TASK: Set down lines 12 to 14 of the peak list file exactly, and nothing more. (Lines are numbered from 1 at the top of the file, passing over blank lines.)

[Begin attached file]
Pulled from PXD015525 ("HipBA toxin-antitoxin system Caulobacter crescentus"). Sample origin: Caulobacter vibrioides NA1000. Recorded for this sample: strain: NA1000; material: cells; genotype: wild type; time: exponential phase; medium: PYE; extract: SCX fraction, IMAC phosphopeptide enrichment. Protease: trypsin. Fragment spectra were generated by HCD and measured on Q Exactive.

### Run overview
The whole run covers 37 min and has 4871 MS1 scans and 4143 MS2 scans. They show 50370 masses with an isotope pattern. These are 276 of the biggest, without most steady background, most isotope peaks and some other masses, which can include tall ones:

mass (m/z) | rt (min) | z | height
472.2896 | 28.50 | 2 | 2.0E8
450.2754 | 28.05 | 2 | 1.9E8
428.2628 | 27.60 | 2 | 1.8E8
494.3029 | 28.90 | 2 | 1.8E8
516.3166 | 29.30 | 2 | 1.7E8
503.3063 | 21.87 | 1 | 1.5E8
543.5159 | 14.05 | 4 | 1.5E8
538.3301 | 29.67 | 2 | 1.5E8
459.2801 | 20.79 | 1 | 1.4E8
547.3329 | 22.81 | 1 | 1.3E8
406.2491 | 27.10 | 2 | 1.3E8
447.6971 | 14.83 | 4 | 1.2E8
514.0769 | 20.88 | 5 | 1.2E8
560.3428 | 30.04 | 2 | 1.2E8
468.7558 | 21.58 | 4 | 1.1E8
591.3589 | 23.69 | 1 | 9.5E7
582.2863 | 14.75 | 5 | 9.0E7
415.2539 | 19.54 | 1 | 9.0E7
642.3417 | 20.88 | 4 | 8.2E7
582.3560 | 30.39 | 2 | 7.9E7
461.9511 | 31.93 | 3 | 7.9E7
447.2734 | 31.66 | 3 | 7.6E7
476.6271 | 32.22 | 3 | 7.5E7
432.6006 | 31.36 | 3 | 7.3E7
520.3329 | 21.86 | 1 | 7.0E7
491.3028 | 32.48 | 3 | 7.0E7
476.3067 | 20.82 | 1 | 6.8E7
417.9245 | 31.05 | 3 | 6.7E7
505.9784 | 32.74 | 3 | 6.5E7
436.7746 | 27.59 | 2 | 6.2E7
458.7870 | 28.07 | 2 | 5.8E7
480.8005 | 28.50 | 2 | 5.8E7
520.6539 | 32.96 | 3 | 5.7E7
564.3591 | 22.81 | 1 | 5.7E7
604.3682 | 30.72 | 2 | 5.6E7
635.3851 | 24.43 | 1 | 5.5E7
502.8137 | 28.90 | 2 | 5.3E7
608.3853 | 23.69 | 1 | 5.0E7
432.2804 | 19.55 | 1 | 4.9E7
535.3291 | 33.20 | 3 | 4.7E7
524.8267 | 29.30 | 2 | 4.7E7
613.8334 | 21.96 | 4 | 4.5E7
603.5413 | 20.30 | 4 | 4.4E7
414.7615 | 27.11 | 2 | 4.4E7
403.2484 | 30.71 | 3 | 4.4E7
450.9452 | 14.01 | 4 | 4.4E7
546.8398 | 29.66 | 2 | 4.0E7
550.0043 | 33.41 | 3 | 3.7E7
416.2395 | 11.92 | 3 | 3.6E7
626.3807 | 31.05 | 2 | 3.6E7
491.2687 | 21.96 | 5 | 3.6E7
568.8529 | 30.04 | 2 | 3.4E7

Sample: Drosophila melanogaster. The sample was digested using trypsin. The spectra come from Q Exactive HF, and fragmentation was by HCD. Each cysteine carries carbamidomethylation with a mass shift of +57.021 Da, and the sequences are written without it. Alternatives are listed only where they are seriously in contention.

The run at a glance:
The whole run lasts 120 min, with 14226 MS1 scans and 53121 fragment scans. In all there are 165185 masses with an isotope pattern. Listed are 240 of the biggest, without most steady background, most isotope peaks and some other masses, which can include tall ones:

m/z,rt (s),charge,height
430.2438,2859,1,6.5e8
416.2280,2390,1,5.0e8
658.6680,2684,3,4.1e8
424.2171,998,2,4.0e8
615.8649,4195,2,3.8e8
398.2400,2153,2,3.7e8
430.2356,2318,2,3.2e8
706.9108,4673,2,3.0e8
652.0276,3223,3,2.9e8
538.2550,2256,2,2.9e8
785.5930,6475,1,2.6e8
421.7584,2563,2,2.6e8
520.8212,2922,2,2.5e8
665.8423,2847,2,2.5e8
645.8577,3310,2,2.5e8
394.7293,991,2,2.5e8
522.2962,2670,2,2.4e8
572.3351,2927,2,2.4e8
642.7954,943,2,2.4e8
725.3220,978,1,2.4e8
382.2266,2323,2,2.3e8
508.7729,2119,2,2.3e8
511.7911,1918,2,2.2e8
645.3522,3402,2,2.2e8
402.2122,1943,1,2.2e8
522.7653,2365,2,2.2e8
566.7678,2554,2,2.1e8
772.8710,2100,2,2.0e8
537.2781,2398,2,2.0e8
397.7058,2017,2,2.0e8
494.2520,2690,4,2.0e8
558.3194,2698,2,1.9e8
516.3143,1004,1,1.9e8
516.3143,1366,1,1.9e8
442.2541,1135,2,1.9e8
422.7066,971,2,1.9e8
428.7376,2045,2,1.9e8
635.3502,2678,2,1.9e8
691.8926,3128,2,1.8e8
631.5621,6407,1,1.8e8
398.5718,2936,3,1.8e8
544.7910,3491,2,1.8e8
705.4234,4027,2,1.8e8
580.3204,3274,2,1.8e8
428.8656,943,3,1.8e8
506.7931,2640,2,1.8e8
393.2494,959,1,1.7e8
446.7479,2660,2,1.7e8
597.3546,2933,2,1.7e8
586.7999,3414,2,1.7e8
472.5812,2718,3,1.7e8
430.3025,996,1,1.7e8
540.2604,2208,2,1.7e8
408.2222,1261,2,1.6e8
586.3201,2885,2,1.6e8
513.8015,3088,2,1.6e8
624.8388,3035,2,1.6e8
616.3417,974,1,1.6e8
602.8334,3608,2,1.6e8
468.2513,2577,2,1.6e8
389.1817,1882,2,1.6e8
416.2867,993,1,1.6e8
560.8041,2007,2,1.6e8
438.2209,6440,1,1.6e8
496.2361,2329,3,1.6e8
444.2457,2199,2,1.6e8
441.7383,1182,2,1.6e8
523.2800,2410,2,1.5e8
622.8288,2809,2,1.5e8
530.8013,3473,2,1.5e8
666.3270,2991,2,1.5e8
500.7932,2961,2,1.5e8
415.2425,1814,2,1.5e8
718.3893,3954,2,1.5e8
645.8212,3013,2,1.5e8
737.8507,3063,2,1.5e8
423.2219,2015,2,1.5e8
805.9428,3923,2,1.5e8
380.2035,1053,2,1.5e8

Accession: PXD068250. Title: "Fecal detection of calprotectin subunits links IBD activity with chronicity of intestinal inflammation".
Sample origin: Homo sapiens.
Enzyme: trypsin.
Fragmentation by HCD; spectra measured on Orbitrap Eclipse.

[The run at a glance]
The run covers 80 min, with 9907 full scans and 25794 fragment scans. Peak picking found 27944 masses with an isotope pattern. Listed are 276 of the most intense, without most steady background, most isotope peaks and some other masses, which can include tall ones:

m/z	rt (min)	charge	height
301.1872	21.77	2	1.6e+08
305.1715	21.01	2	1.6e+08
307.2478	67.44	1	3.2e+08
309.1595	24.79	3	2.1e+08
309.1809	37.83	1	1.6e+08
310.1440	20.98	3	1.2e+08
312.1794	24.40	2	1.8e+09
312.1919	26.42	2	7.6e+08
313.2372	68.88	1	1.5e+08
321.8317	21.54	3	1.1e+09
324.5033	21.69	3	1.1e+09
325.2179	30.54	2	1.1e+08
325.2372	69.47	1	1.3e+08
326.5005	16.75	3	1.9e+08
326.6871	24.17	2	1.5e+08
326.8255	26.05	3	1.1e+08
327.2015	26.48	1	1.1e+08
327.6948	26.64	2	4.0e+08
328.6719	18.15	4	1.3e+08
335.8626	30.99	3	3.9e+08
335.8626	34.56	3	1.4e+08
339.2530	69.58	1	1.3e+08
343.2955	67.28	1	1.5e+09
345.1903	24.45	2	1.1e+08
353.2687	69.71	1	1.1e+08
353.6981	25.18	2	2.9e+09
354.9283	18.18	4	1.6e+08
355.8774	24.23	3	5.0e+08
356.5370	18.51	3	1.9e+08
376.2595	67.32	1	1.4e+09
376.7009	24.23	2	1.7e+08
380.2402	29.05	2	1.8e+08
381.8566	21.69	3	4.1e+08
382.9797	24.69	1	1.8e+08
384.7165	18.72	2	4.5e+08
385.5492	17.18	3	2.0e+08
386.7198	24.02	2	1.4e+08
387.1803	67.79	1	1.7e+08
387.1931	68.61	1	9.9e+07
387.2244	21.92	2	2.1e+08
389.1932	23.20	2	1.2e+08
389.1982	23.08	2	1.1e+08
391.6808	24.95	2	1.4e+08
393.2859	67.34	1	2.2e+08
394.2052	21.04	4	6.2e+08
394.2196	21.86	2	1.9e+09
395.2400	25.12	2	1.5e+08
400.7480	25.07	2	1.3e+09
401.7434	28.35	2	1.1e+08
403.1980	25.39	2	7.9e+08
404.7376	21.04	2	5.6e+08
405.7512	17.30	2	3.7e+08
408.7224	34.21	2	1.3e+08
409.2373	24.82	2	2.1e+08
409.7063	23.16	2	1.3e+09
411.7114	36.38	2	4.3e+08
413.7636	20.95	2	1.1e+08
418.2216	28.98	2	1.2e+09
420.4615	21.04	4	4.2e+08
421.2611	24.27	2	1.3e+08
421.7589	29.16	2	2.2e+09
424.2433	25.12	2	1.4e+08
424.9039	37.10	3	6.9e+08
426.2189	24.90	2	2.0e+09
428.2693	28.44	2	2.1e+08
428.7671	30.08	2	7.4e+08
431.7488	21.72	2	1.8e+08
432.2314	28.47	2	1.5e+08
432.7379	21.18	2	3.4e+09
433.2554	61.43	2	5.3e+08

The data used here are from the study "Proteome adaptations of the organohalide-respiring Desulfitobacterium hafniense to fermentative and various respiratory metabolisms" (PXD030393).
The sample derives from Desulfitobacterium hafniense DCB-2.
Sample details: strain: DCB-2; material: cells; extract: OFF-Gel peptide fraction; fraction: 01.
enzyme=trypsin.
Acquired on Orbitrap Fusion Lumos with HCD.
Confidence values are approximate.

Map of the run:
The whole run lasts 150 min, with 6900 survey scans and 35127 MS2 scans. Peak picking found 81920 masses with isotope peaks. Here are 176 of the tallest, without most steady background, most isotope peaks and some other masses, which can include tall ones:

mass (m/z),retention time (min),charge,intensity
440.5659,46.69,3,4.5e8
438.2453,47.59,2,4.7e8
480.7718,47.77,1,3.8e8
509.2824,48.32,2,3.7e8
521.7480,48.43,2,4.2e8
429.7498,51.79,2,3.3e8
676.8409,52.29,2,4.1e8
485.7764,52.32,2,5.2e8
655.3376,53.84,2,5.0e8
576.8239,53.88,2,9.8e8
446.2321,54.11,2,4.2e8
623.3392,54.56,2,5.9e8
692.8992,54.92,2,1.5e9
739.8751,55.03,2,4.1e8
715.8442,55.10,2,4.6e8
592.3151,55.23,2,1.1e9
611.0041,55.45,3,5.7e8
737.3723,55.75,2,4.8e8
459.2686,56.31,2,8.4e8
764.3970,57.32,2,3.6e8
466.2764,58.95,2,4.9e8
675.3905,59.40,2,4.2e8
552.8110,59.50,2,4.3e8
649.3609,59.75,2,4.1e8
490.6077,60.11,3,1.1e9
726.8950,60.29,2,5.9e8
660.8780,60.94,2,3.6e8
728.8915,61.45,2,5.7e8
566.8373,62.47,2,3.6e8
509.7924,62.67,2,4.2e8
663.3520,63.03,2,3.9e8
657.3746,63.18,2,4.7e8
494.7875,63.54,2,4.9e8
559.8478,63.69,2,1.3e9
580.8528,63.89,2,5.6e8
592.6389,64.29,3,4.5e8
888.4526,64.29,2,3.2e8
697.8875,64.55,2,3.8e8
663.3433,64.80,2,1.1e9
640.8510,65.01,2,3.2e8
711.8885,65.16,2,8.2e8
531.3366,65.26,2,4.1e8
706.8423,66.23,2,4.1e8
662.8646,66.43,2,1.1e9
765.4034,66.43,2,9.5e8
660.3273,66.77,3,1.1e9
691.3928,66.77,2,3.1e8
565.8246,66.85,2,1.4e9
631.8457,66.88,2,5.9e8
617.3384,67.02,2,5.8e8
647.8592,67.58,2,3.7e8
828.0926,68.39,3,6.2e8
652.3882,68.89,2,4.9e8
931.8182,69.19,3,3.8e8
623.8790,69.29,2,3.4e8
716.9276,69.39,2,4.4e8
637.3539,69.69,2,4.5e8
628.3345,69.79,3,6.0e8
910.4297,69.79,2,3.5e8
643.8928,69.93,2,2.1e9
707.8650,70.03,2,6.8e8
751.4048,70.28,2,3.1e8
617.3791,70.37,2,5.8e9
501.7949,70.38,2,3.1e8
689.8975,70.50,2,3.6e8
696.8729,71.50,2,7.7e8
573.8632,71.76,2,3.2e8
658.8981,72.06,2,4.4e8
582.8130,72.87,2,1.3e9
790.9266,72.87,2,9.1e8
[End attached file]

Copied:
538.3301 | 29.67 | 2 | 1.5E8
459.2801 | 20.79 | 1 | 1.4E8
547.3329 | 22.81 | 1 | 1.3E8